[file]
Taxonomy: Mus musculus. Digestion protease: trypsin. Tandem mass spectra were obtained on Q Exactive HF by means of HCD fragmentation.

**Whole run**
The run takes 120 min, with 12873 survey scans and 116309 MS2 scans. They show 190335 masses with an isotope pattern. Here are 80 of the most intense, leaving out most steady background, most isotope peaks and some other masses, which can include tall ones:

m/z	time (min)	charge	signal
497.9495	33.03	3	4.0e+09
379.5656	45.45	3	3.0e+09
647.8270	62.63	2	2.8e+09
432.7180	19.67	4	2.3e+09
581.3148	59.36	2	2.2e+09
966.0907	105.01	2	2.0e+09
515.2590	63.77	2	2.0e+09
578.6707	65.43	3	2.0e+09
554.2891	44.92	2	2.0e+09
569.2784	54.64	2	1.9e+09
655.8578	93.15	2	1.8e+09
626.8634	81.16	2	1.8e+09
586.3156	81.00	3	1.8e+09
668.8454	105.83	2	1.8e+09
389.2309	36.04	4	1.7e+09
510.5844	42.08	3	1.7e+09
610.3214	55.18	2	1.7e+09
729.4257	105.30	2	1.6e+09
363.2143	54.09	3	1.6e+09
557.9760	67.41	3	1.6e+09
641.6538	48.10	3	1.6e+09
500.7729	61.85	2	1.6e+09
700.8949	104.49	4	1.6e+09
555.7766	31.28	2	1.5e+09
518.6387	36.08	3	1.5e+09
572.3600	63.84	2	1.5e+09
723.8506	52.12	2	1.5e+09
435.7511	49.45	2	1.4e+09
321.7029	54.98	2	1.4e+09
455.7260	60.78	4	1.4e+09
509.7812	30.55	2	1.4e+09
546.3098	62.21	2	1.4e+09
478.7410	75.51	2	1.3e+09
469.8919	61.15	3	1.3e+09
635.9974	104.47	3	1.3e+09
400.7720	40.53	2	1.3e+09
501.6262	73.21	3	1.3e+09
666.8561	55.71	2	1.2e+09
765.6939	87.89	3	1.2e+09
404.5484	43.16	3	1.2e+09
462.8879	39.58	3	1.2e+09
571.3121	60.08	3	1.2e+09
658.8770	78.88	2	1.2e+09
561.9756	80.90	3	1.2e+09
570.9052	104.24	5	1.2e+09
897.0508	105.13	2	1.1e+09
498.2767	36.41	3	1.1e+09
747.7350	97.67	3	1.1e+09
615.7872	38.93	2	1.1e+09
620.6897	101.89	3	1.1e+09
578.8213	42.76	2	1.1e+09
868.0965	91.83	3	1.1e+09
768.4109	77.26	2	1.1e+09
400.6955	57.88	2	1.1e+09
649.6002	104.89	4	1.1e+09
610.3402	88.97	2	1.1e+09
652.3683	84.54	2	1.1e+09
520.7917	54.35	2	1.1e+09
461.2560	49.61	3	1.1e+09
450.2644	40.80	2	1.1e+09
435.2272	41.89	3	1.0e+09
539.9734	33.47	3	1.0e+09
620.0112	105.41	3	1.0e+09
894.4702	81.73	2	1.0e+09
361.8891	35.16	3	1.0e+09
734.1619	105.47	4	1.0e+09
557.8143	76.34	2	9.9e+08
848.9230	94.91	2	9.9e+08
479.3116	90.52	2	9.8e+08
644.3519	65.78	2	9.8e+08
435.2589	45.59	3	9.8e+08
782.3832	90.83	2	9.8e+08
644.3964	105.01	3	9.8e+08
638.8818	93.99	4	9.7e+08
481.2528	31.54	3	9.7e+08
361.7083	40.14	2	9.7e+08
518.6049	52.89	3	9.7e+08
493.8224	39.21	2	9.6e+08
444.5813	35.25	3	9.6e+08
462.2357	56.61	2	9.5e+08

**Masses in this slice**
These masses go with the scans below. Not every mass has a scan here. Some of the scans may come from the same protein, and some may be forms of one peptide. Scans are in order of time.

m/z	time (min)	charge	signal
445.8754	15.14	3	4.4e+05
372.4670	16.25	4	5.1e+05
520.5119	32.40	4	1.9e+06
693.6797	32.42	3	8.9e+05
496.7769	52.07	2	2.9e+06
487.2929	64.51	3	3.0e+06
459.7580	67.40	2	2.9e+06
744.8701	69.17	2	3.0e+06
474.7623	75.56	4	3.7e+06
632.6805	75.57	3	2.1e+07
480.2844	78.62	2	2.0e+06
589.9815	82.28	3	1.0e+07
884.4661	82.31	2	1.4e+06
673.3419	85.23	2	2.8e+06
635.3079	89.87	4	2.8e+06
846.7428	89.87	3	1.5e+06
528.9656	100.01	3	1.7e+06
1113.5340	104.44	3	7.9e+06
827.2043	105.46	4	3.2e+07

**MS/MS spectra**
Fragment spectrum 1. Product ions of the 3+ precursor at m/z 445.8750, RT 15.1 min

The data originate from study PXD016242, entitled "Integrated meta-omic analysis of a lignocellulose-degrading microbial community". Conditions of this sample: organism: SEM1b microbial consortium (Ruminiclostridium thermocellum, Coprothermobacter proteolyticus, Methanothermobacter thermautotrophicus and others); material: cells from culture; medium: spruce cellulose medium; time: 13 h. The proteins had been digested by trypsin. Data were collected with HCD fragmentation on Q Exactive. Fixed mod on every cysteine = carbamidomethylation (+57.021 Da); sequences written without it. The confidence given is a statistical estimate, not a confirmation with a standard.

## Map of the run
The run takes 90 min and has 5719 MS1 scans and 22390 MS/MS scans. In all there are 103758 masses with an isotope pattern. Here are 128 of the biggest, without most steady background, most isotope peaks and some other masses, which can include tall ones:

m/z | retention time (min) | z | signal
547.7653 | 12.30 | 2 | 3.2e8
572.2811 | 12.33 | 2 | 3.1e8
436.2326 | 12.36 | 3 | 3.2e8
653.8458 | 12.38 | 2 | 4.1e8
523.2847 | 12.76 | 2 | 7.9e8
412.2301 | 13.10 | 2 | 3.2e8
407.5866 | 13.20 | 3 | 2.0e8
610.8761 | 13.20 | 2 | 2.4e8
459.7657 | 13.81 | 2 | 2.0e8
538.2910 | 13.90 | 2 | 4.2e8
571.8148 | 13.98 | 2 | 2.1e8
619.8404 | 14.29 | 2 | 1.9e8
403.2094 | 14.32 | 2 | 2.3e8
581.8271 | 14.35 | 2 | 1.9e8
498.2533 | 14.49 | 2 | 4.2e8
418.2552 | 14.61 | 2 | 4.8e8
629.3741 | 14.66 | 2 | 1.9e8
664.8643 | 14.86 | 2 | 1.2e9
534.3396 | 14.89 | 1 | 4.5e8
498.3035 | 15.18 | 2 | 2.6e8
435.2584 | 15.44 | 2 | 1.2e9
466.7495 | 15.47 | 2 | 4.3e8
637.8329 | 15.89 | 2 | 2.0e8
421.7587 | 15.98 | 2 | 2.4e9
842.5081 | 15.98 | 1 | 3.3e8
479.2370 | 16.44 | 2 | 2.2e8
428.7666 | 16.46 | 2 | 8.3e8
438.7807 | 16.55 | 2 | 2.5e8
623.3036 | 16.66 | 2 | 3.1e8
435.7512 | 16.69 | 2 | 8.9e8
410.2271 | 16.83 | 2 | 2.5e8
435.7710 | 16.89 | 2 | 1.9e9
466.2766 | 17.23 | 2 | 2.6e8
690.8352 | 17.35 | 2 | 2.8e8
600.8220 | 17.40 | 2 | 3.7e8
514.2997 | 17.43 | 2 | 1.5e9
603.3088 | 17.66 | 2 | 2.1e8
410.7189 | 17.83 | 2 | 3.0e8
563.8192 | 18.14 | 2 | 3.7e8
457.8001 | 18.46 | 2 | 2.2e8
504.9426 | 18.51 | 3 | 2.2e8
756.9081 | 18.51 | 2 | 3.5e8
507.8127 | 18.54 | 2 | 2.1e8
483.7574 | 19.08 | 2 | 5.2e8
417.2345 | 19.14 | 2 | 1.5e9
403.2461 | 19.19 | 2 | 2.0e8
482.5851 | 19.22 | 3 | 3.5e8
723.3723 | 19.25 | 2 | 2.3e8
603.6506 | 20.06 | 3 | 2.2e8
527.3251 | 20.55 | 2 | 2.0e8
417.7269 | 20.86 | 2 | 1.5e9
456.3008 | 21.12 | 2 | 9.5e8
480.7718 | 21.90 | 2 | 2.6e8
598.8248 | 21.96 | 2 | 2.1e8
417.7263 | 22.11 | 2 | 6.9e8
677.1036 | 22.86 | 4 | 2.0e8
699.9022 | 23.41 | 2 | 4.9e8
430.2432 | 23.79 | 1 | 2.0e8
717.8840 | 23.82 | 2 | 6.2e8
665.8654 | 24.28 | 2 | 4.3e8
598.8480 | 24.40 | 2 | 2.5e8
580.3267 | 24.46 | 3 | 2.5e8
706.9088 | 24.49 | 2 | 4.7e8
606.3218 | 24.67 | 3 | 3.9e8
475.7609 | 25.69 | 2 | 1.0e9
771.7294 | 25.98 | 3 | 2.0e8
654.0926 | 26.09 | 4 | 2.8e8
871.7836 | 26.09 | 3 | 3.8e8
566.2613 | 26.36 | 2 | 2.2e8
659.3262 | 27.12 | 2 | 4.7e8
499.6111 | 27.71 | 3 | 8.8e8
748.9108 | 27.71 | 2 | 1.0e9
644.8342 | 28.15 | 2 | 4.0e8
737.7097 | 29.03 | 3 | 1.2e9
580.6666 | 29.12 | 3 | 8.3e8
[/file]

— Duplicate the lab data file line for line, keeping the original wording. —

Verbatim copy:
Taxonomy: Mus musculus. Digestion protease: trypsin. Tandem mass spectra were obtained on Q Exactive HF by means of HCD fragmentation.

**Whole run**
The run takes 120 min, with 12873 survey scans and 116309 MS2 scans. They show 190335 masses with an isotope pattern. Here are 80 of the most intense, leaving out most steady background, most isotope peaks and some other masses, which can include tall ones:

m/z	time (min)	charge	signal
497.9495	33.03	3	4.0e+09
379.5656	45.45	3	3.0e+09
647.8270	62.63	2	2.8e+09
432.7180	19.67	4	2.3e+09
581.3148	59.36	2	2.2e+09
966.0907	105.01	2	2.0e+09
515.2590	63.77	2	2.0e+09
578.6707	65.43	3	2.0e+09
554.2891	44.92	2	2.0e+09
569.2784	54.64	2	1.9e+09
655.8578	93.15	2	1.8e+09
626.8634	81.16	2	1.8e+09
586.3156	81.00	3	1.8e+09
668.8454	105.83	2	1.8e+09
389.2309	36.04	4	1.7e+09
510.5844	42.08	3	1.7e+09
610.3214	55.18	2	1.7e+09
729.4257	105.30	2	1.6e+09
363.2143	54.09	3	1.6e+09
557.9760	67.41	3	1.6e+09
641.6538	48.10	3	1.6e+09
500.7729	61.85	2	1.6e+09
700.8949	104.49	4	1.6e+09
555.7766	31.28	2	1.5e+09
518.6387	36.08	3	1.5e+09
572.3600	63.84	2	1.5e+09
723.8506	52.12	2	1.5e+09
435.7511	49.45	2	1.4e+09
321.7029	54.98	2	1.4e+09
455.7260	60.78	4	1.4e+09
509.7812	30.55	2	1.4e+09
546.3098	62.21	2	1.4e+09
478.7410	75.51	2	1.3e+09
469.8919	61.15	3	1.3e+09
635.9974	104.47	3	1.3e+09
400.7720	40.53	2	1.3e+09
501.6262	73.21	3	1.3e+09
666.8561	55.71	2	1.2e+09
765.6939	87.89	3	1.2e+09
404.5484	43.16	3	1.2e+09
462.8879	39.58	3	1.2e+09
571.3121	60.08	3	1.2e+09
658.8770	78.88	2	1.2e+09
561.9756	80.90	3	1.2e+09
570.9052	104.24	5	1.2e+09
897.0508	105.13	2	1.1e+09
498.2767	36.41	3	1.1e+09
747.7350	97.67	3	1.1e+09
615.7872	38.93	2	1.1e+09
620.6897	101.89	3	1.1e+09
578.8213	42.76	2	1.1e+09
868.0965	91.83	3	1.1e+09
768.4109	77.26	2	1.1e+09
400.6955	57.88	2	1.1e+09
649.6002	104.89	4	1.1e+09
610.3402	88.97	2	1.1e+09
652.3683	84.54	2	1.1e+09
520.7917	54.35	2	1.1e+09
461.2560	49.61	3	1.1e+09
450.2644	40.80	2	1.1e+09
435.2272	41.89	3	1.0e+09
539.9734	33.47	3	1.0e+09
620.0112	105.41	3	1.0e+09
894.4702	81.73	2	1.0e+09
361.8891	35.16	3	1.0e+09
734.1619	105.47	4	1.0e+09
557.8143	76.34	2	9.9e+08
848.9230	94.91	2	9.9e+08
479.3116	90.52	2	9.8e+08
644.3519	65.78	2	9.8e+08
435.2589	45.59	3	9.8e+08
782.3832	90.83	2	9.8e+08
644.3964	105.01	3	9.8e+08
638.8818	93.99	4	9.7e+08
481.2528	31.54	3	9.7e+08
361.7083	40.14	2	9.7e+08
518.6049	52.89	3	9.7e+08
493.8224	39.21	2	9.6e+08
444.5813	35.25	3	9.6e+08
462.2357	56.61	2	9.5e+08

**Masses in this slice**
These masses go with the scans below. Not every mass has a scan here. Some of the scans may come from the same protein, and some may be forms of one peptide. Scans are in order of time.

m/z	time (min)	charge	signal
445.8754	15.14	3	4.4e+05
372.4670	16.25	4	5.1e+05
520.5119	32.40	4	1.9e+06
693.6797	32.42	3	8.9e+05
496.7769	52.07	2	2.9e+06
487.2929	64.51	3	3.0e+06
459.7580	67.40	2	2.9e+06
744.8701	69.17	2	3.0e+06
474.7623	75.56	4	3.7e+06
632.6805	75.57	3	2.1e+07
480.2844	78.62	2	2.0e+06
589.9815	82.28	3	1.0e+07
884.4661	82.31	2	1.4e+06
673.3419	85.23	2	2.8e+06
635.3079	89.87	4	2.8e+06
846.7428	89.87	3	1.5e+06
528.9656	100.01	3	1.7e+06
1113.5340	104.44	3	7.9e+06
827.2043	105.46	4	3.2e+07

**MS/MS spectra**
Fragment spectrum 1. Product ions of the 3+ precursor at m/z 445.8750, RT 15.1 min

The data originate from study PXD016242, entitled "Integrated meta-omic analysis of a lignocellulose-degrading microbial community". Conditions of this sample: organism: SEM1b microbial consortium (Ruminiclostridium thermocellum, Coprothermobacter proteolyticus, Methanothermobacter thermautotrophicus and others); material: cells from culture; medium: spruce cellulose medium; time: 13 h. The proteins had been digested by trypsin. Data were collected with HCD fragmentation on Q Exactive. Fixed mod on every cysteine = carbamidomethylation (+57.021 Da); sequences written without it. The confidence given is a statistical estimate, not a confirmation with a standard.

## Map of the run
The run takes 90 min and has 5719 MS1 scans and 22390 MS/MS scans. In all there are 103758 masses with an isotope pattern. Here are 128 of the biggest, without most steady background, most isotope peaks and some other masses, which can include tall ones:

m/z | retention time (min) | z | signal
547.7653 | 12.30 | 2 | 3.2e8
572.2811 | 12.33 | 2 | 3.1e8
436.2326 | 12.36 | 3 | 3.2e8
653.8458 | 12.38 | 2 | 4.1e8
523.2847 | 12.76 | 2 | 7.9e8
412.2301 | 13.10 | 2 | 3.2e8
407.5866 | 13.20 | 3 | 2.0e8
610.8761 | 13.20 | 2 | 2.4e8
459.7657 | 13.81 | 2 | 2.0e8
538.2910 | 13.90 | 2 | 4.2e8
571.8148 | 13.98 | 2 | 2.1e8
619.8404 | 14.29 | 2 | 1.9e8
403.2094 | 14.32 | 2 | 2.3e8
581.8271 | 14.35 | 2 | 1.9e8
498.2533 | 14.49 | 2 | 4.2e8
418.2552 | 14.61 | 2 | 4.8e8
629.3741 | 14.66 | 2 | 1.9e8
664.8643 | 14.86 | 2 | 1.2e9
534.3396 | 14.89 | 1 | 4.5e8
498.3035 | 15.18 | 2 | 2.6e8
435.2584 | 15.44 | 2 | 1.2e9
466.7495 | 15.47 | 2 | 4.3e8
637.8329 | 15.89 | 2 | 2.0e8
421.7587 | 15.98 | 2 | 2.4e9
842.5081 | 15.98 | 1 | 3.3e8
479.2370 | 16.44 | 2 | 2.2e8
428.7666 | 16.46 | 2 | 8.3e8
438.7807 | 16.55 | 2 | 2.5e8
623.3036 | 16.66 | 2 | 3.1e8
435.7512 | 16.69 | 2 | 8.9e8
410.2271 | 16.83 | 2 | 2.5e8
435.7710 | 16.89 | 2 | 1.9e9
466.2766 | 17.23 | 2 | 2.6e8
690.8352 | 17.35 | 2 | 2.8e8
600.8220 | 17.40 | 2 | 3.7e8
514.2997 | 17.43 | 2 | 1.5e9
603.3088 | 17.66 | 2 | 2.1e8
410.7189 | 17.83 | 2 | 3.0e8
563.8192 | 18.14 | 2 | 3.7e8
457.8001 | 18.46 | 2 | 2.2e8
504.9426 | 18.51 | 3 | 2.2e8
756.9081 | 18.51 | 2 | 3.5e8
507.8127 | 18.54 | 2 | 2.1e8
483.7574 | 19.08 | 2 | 5.2e8
417.2345 | 19.14 | 2 | 1.5e9
403.2461 | 19.19 | 2 | 2.0e8
482.5851 | 19.22 | 3 | 3.5e8
723.3723 | 19.25 | 2 | 2.3e8
603.6506 | 20.06 | 3 | 2.2e8
527.3251 | 20.55 | 2 | 2.0e8
417.7269 | 20.86 | 2 | 1.5e9
456.3008 | 21.12 | 2 | 9.5e8
480.7718 | 21.90 | 2 | 2.6e8
598.8248 | 21.96 | 2 | 2.1e8
417.7263 | 22.11 | 2 | 6.9e8
677.1036 | 22.86 | 4 | 2.0e8
699.9022 | 23.41 | 2 | 4.9e8
430.2432 | 23.79 | 1 | 2.0e8
717.8840 | 23.82 | 2 | 6.2e8
665.8654 | 24.28 | 2 | 4.3e8
598.8480 | 24.40 | 2 | 2.5e8
580.3267 | 24.46 | 3 | 2.5e8
706.9088 | 24.49 | 2 | 4.7e8
606.3218 | 24.67 | 3 | 3.9e8
475.7609 | 25.69 | 2 | 1.0e9
771.7294 | 25.98 | 3 | 2.0e8
654.0926 | 26.09 | 4 | 2.8e8
871.7836 | 26.09 | 3 | 3.8e8
566.2613 | 26.36 | 2 | 2.2e8
659.3262 | 27.12 | 2 | 4.7e8
499.6111 | 27.71 | 3 | 8.8e8
748.9108 | 27.71 | 2 | 1.0e9
644.8342 | 28.15 | 2 | 4.0e8
737.7097 | 29.03 | 3 | 1.2e9
580.6666 | 29.12 | 3 | 8.3e8